MR. LOCKHART: Lester, I love the way you do that voodoo. (Laughter.)
Q That was my next question, Joe. Now, I've already asked the Pentagon, they're baffled. And we'd like to know what does the Commander-in-Chief have to say about this? (Laughter.) Has he -- have you seen the pictures of those people leaping around the bonfire? (Laughter.)
MR. LOCKHART: Was that you? (Laughter.)
Q No, that was not me.
Q The President is going to address the International Labor Organization -- and also he's talking about child labor. Is he thinking of talking about prison labor and the merchandize made from prison labors and coming to the U.S.?
MR. LOCKHART: I don't know that that's going to be the focus of it. I think he'll be talking about labor standards around the world and there will be some news in that speech and we'll wait until Wednesday.
Q Rosa Parks tomorrow, what is the President expected to talk about tomorrow with Rosa Parks?
MR. LOCKHART: Well, I think it's the Congressional Medal of Honor, which is one of the highest awards that any civilian can receive in this country. I think the President will take the opportunity, joined by the leadership of Congress, to recognize one of the true leaders -- civil rights pioneers in this country, and talk about, as we move into the next century, the invaluable contribution that she and some of her allies in the civil rights movement made to this country.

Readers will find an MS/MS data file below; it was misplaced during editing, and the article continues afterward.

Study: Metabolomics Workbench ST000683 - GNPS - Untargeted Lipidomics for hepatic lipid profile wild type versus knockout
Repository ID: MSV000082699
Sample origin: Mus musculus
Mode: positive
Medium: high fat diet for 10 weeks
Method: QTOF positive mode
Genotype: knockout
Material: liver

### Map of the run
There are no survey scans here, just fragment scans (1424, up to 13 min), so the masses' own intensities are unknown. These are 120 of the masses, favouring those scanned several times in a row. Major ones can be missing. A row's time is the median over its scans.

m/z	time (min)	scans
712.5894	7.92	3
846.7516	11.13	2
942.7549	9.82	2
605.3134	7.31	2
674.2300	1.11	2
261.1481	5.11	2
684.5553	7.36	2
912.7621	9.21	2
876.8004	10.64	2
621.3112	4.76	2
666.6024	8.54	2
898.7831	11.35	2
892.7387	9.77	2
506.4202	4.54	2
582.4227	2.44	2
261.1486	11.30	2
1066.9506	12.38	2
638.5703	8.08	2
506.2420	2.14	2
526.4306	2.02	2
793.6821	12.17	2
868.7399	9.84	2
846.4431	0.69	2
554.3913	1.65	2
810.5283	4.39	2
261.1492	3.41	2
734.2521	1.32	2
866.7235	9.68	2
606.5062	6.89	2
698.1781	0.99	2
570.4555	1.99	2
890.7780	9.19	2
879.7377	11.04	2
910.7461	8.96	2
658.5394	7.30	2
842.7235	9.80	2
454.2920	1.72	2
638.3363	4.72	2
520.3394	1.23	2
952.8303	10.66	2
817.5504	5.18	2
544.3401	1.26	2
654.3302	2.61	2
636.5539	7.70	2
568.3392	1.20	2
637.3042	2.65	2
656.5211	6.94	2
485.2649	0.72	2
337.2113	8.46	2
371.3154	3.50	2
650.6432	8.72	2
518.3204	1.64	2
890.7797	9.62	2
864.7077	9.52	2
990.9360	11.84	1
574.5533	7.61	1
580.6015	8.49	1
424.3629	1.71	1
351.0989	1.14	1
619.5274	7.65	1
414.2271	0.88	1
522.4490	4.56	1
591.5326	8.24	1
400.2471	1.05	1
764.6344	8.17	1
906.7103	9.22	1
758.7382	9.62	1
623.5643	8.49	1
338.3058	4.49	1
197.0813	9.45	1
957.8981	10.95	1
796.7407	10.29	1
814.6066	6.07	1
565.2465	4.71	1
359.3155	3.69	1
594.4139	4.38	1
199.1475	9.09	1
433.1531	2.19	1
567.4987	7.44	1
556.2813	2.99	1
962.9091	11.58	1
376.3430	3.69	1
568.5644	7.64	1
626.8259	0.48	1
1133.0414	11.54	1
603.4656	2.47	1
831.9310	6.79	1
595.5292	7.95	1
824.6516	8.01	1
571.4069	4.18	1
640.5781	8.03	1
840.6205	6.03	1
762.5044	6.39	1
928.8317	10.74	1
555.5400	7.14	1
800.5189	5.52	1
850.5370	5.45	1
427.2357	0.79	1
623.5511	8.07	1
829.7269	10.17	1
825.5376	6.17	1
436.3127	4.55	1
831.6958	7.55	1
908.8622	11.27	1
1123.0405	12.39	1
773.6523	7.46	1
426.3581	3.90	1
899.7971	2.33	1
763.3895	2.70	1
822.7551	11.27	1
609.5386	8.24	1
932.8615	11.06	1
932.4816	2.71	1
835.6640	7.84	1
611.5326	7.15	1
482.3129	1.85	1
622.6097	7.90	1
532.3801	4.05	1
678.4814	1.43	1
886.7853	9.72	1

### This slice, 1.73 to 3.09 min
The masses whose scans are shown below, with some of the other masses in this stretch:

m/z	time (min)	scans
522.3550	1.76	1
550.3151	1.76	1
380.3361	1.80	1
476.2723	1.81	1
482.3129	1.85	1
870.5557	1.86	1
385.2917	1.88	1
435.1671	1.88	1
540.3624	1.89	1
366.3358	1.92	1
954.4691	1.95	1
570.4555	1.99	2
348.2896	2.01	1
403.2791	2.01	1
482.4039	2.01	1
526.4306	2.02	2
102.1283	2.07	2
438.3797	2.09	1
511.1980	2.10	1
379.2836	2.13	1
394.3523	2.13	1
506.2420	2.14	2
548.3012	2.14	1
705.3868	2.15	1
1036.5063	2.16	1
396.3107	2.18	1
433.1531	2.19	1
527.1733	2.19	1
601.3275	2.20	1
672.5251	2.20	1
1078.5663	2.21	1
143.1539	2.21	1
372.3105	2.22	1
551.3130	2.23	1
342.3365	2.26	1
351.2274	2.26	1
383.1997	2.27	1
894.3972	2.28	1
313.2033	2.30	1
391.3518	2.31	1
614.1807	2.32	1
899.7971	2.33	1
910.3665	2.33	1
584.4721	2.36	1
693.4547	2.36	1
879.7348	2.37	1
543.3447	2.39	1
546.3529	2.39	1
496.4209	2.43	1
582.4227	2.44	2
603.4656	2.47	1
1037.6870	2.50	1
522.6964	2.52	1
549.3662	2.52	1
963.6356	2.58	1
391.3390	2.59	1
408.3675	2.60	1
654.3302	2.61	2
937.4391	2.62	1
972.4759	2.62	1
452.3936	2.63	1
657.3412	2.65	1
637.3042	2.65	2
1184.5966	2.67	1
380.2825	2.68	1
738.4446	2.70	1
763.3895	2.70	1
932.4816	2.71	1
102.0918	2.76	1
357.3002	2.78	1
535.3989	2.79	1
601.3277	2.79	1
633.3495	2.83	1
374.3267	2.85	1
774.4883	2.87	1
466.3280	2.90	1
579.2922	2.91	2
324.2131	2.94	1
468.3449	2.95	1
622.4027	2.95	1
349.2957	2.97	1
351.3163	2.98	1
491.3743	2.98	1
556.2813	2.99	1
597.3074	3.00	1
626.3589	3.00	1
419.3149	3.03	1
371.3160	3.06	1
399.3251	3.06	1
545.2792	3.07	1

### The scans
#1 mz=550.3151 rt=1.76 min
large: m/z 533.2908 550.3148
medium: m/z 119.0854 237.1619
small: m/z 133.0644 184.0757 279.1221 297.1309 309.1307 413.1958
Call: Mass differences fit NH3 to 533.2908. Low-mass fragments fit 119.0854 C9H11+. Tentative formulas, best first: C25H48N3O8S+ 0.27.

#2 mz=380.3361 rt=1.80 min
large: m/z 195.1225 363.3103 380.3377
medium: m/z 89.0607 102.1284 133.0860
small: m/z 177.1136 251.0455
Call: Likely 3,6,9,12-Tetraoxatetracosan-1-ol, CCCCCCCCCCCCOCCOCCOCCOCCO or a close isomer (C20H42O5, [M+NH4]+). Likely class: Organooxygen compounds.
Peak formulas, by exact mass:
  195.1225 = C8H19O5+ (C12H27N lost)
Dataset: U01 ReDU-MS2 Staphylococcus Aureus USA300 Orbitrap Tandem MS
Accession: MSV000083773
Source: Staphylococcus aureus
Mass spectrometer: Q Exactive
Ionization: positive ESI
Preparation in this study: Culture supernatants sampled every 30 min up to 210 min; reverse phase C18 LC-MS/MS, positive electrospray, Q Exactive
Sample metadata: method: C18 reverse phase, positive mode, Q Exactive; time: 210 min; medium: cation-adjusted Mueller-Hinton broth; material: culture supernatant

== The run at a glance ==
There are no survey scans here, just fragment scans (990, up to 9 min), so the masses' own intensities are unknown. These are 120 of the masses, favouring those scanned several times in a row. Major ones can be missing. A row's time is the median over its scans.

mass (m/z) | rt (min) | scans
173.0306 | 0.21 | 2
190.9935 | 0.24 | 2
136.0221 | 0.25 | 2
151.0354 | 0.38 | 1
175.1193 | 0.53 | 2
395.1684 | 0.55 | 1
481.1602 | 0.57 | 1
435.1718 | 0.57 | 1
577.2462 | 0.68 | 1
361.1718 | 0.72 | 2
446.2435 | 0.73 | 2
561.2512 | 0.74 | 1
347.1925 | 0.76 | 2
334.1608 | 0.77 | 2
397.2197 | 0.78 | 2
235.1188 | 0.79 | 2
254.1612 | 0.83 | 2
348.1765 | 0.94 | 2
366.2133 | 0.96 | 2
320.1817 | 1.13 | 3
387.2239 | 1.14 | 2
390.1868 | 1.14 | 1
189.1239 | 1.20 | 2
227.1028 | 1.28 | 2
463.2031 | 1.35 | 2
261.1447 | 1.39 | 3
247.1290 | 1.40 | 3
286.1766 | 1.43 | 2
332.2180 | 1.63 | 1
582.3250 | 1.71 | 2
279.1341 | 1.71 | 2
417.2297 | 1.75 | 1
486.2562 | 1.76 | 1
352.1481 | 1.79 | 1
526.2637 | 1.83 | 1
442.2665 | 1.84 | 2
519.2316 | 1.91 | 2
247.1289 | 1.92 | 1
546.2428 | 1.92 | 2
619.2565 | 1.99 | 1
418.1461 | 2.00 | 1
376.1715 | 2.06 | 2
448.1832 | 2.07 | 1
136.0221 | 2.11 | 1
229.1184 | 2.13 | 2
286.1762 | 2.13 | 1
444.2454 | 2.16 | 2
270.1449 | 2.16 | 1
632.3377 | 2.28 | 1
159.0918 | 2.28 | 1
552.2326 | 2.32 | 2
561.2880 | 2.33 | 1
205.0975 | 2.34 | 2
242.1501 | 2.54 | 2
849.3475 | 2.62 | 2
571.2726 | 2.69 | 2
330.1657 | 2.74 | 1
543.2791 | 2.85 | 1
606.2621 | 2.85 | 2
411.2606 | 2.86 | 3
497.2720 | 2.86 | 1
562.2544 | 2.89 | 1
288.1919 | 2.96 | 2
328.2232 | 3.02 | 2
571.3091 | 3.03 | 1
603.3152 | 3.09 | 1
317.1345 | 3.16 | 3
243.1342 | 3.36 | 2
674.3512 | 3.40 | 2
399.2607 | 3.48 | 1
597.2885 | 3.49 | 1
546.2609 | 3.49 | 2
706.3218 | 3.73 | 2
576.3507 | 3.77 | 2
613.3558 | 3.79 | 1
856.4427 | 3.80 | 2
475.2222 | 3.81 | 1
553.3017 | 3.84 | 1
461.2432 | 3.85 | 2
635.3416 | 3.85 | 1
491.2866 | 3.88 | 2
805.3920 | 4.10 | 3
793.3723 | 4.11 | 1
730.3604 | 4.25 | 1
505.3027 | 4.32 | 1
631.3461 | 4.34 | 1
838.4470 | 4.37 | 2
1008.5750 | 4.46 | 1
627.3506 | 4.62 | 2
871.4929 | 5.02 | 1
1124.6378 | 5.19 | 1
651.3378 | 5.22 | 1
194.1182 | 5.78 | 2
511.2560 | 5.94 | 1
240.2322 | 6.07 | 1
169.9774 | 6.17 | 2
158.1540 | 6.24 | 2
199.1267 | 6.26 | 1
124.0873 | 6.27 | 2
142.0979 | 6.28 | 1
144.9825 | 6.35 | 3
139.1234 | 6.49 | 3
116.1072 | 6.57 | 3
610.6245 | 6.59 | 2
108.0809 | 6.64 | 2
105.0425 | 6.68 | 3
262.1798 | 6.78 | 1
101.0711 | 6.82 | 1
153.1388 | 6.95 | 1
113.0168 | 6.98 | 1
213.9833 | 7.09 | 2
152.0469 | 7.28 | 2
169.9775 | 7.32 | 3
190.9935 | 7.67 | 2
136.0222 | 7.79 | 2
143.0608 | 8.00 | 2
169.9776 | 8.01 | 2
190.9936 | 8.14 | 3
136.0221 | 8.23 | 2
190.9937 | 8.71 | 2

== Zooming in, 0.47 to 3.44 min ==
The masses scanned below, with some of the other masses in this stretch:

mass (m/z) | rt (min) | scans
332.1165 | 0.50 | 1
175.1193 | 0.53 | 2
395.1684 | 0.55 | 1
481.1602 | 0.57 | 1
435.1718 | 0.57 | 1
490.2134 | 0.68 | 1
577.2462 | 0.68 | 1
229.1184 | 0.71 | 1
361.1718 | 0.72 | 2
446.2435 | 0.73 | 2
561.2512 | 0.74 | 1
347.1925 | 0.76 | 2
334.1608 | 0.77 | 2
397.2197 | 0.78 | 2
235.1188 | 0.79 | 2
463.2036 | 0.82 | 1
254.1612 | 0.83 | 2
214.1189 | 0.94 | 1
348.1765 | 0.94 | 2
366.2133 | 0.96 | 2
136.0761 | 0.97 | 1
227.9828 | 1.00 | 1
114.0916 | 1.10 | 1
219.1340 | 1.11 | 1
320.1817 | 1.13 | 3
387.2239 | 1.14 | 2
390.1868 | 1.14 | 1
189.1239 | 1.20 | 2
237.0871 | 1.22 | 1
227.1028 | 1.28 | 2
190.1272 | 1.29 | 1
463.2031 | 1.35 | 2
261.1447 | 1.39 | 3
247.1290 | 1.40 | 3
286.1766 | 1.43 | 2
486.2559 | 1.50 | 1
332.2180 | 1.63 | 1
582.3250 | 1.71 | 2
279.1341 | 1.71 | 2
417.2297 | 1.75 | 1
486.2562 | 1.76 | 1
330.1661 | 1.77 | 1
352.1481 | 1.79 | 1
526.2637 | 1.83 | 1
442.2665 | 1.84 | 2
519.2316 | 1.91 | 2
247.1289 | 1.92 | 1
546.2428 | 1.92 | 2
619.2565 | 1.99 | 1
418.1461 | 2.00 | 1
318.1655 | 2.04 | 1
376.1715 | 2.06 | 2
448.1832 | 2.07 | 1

Q And, Joe, with that tomorrow, has he heard of any of these -- I guess, the factional in-house fighting about this race book, that some are saying that it's too strong and then others saying --
MR. LOCKHART: The so-called factional in-house fighting has not advanced since this morning.
Q Joe, does he intend to have discussions with leaders in Congress on any other issues tomorrow, or is just going to be --
MR. LOCKHART: No, I don't think there's any -- I think this is an event that will not lend itself to any other kind of discussion. We can all hope that the spirit of this event might lead someone like Senator Inhofe to reverse his wrong-minded position of holding up 150 nominations because of his discriminatory views, but that's probably just a pipe dream.
Q Have you gotten any response from Lott on that?